Usefulness of Google

While trawling for a cover picture of my back-catalogue kids’ book, Alfi Beasti Don’t Eat That! I found this delightful photo of someone reading to their appreciative offspring. An image like this makes all the process of writing, illustrating, editing, endless meetings, and waiting totally worthwhile.

Thank you, ‘Red Rose Mummy’, for posting that image.

 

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Three months on . . .

 

Following last post. I haven’t done much other than write, eat, sleep, be slightly sociable and deal with all the usual life-stuff that we all deal with. Half way through this re-write, I’d emailed the (potential) agent to say: ‘I’ll be sending the new draft through, end of April,’ and I will. A deadline, even if self-imposed is a good way to stop, reflect, and hope what you’ve been hunched over for many weeks is at least better than the last draft.

I’ve read through five times and three folks are reading at the moment; and I’m about to scoot through it again. There are still mistakes and my made-up language to improve on but . . . time to stop – for the moment – work on some of the illustrations whether they’d be ever used by a publisher or not. I feel the book needs a few of the visual elements camped out in my head, so, I’ll put the laptop away for a few days and concentrate on ink and paper.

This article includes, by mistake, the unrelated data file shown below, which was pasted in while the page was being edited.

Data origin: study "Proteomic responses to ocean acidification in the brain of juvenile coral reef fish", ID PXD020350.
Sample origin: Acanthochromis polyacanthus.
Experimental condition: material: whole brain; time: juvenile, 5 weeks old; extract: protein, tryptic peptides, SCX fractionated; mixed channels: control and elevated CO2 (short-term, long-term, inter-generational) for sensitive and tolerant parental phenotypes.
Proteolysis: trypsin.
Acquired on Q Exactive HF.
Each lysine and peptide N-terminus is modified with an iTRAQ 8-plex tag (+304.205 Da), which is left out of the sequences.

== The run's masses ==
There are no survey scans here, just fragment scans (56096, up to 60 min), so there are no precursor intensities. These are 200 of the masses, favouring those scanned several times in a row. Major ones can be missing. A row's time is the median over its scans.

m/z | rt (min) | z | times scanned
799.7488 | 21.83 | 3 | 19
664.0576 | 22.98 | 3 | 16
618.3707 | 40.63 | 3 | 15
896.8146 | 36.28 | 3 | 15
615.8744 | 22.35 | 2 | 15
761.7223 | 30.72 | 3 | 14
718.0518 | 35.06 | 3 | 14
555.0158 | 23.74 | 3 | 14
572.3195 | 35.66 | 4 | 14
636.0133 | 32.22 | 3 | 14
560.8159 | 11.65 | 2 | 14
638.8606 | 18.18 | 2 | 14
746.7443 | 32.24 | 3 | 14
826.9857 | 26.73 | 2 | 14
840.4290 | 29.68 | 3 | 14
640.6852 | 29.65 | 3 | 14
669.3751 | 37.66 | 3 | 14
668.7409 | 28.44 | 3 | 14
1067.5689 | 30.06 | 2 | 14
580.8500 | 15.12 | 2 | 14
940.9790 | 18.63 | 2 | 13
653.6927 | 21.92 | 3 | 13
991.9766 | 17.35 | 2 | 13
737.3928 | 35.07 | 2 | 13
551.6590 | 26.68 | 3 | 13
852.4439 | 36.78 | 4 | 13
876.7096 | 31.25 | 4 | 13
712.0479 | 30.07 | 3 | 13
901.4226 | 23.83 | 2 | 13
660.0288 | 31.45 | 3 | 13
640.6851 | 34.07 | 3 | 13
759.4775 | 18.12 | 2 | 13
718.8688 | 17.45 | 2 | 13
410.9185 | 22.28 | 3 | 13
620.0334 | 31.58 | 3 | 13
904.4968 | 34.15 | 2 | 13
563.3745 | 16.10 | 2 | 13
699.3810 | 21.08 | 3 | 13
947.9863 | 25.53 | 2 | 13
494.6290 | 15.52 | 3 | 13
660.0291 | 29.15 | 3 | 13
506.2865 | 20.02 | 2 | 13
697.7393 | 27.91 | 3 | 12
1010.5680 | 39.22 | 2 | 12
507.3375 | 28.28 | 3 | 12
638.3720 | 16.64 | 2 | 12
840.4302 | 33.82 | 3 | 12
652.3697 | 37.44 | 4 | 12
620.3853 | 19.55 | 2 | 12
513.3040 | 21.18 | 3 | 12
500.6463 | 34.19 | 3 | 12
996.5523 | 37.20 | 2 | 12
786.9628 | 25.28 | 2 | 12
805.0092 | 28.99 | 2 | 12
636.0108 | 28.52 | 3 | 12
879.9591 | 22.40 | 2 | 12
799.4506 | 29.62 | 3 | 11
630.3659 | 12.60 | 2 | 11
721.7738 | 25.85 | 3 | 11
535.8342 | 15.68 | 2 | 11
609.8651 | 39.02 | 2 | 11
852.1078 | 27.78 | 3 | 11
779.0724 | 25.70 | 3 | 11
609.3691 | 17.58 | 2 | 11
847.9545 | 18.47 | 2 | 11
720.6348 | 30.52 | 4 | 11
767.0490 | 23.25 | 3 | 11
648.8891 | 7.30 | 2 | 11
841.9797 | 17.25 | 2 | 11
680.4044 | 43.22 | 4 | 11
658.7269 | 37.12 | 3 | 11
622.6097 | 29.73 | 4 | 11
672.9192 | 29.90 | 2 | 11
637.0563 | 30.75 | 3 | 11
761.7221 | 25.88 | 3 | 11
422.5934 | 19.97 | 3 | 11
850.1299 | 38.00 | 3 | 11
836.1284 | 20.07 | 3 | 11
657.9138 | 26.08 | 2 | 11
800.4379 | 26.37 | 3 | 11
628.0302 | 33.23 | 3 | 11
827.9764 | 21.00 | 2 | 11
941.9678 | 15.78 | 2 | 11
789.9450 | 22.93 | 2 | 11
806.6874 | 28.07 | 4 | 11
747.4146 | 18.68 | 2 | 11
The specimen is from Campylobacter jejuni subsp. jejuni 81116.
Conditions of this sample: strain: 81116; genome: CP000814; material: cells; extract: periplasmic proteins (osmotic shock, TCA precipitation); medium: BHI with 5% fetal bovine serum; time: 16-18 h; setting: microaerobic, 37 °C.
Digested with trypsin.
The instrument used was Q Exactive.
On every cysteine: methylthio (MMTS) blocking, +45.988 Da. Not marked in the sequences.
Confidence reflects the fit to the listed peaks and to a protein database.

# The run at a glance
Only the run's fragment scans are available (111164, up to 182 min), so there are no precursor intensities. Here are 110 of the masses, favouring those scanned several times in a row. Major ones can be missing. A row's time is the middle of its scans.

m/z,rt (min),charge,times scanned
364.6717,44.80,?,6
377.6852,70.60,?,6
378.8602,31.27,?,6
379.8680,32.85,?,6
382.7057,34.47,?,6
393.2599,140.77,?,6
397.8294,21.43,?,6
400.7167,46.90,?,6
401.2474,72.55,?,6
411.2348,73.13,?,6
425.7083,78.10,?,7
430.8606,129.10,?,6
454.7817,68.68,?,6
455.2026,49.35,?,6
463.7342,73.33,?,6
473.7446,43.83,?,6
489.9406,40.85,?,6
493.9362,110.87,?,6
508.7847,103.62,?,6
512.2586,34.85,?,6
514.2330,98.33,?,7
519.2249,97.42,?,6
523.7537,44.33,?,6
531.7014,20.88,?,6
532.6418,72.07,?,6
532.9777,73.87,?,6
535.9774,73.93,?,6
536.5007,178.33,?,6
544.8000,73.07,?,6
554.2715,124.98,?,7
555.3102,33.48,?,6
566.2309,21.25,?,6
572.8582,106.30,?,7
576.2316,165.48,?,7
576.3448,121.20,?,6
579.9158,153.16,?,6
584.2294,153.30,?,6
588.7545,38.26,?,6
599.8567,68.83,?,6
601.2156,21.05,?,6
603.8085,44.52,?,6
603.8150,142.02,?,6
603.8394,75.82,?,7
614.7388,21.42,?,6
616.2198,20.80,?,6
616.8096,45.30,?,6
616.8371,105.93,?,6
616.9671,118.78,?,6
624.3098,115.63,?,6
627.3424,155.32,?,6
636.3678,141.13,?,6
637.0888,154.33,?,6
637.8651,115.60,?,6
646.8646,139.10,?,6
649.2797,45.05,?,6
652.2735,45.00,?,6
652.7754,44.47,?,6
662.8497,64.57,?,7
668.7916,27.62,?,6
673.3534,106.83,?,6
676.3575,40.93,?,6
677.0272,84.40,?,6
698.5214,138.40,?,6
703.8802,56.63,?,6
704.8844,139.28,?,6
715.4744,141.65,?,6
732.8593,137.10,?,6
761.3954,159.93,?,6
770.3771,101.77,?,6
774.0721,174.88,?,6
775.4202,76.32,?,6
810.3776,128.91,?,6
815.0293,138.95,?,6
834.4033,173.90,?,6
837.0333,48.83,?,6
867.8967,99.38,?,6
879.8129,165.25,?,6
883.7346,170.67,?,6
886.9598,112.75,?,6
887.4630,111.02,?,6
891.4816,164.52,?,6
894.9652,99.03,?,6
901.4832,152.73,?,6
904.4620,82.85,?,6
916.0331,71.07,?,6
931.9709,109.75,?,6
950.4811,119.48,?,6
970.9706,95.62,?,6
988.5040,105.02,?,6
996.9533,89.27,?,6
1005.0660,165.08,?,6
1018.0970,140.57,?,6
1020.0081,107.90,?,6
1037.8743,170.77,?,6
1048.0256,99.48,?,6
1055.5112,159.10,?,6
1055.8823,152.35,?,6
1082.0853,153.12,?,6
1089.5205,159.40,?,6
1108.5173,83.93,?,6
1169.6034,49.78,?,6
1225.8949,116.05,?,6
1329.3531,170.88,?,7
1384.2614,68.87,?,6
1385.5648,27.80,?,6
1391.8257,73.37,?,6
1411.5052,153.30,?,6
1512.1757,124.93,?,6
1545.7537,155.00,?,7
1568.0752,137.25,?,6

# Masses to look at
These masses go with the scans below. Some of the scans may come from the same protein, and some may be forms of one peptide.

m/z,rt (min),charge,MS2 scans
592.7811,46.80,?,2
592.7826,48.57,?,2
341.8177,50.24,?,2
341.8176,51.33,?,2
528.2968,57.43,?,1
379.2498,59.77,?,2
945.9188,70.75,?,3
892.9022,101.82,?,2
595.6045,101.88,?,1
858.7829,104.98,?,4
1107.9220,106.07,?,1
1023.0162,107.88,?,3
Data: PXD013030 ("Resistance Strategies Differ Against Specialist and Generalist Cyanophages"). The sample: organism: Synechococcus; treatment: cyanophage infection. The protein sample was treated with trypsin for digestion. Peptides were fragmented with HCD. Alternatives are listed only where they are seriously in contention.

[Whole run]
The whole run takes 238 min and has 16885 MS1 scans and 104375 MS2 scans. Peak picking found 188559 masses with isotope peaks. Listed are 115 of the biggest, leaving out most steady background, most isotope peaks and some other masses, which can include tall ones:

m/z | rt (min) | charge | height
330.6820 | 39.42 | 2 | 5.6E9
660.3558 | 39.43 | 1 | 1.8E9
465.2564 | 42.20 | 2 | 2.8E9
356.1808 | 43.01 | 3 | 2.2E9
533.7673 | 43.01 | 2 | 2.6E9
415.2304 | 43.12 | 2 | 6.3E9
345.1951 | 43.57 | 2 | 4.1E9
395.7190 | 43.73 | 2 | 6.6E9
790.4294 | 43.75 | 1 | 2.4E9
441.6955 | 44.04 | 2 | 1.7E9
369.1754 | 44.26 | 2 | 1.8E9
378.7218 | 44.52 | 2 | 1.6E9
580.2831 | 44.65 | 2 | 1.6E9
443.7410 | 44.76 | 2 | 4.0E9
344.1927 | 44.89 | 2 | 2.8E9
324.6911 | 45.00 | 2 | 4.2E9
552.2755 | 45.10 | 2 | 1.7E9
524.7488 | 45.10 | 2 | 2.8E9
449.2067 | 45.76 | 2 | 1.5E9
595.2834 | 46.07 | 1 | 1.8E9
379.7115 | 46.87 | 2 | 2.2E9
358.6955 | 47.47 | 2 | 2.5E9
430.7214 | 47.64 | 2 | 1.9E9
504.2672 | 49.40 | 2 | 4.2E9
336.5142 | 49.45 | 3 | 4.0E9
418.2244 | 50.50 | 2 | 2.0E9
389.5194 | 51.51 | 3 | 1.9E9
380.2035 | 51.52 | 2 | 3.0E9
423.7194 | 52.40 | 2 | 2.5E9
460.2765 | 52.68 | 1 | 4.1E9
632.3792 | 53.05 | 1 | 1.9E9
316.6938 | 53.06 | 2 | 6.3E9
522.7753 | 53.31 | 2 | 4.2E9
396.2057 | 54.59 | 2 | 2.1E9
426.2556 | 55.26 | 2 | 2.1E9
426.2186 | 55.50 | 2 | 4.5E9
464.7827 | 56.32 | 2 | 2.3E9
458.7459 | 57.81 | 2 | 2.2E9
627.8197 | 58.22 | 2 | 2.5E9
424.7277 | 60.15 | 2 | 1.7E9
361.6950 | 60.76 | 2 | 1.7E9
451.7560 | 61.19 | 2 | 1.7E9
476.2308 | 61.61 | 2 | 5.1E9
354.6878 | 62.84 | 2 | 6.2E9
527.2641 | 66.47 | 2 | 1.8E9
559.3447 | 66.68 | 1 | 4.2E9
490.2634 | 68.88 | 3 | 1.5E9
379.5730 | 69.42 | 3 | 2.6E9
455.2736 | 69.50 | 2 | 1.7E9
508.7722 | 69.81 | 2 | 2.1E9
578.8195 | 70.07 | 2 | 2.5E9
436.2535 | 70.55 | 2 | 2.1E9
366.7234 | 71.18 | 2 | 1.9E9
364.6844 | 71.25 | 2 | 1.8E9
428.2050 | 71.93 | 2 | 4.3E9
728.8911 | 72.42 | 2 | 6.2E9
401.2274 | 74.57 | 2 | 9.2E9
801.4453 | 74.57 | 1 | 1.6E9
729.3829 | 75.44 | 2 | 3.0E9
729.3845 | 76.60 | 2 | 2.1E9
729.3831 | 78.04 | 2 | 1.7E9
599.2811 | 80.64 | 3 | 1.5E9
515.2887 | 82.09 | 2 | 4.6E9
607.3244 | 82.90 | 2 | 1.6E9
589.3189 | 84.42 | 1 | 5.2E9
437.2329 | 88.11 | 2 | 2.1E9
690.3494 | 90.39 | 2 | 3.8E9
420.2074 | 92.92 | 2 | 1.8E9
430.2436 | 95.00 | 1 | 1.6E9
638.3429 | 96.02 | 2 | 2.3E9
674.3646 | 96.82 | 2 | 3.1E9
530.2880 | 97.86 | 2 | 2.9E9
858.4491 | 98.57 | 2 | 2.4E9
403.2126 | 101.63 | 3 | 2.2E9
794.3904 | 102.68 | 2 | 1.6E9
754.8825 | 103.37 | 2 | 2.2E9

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Overlooked stuff uncovered . . .

by my wonderful and dynamic brother.

A few months back I started wondering about whether I should get a website done – to consolidate all the wandering threads of writing: published stuff, work in progress and first jottings. I asked a few folk, reeled away slightly at the cost and decided to wait until I had a really good reason for doing such a thing – like landing an agent . . . I’d also mentioned it to my brother but knowing how incredibly busy he is, I’d put the idea firmly to one side and got on with everything else.

An email appeared one morning: ‘Hi, did you get the mockup?’ No I hadn’t; he sent it again and the result was the start of the website he is building now and of which I will be linking to this blog as soon as I’ve done all my allowed homework for the site – files of it. I don’t know how anyone goes about doing anything as seemingly complex as this. He’s showed me all the various stages from a neurone cluster-like diagram to the beautiful pallet of colour and script he has devised. I shut down mentally after about three minutes of how-it-all-works explanation, and I wish I didn’t. Could be the Luddite in me, or maybe I just don’t have that sort of a brain. Anyway, I can certainly appreciate the result, and his generosity!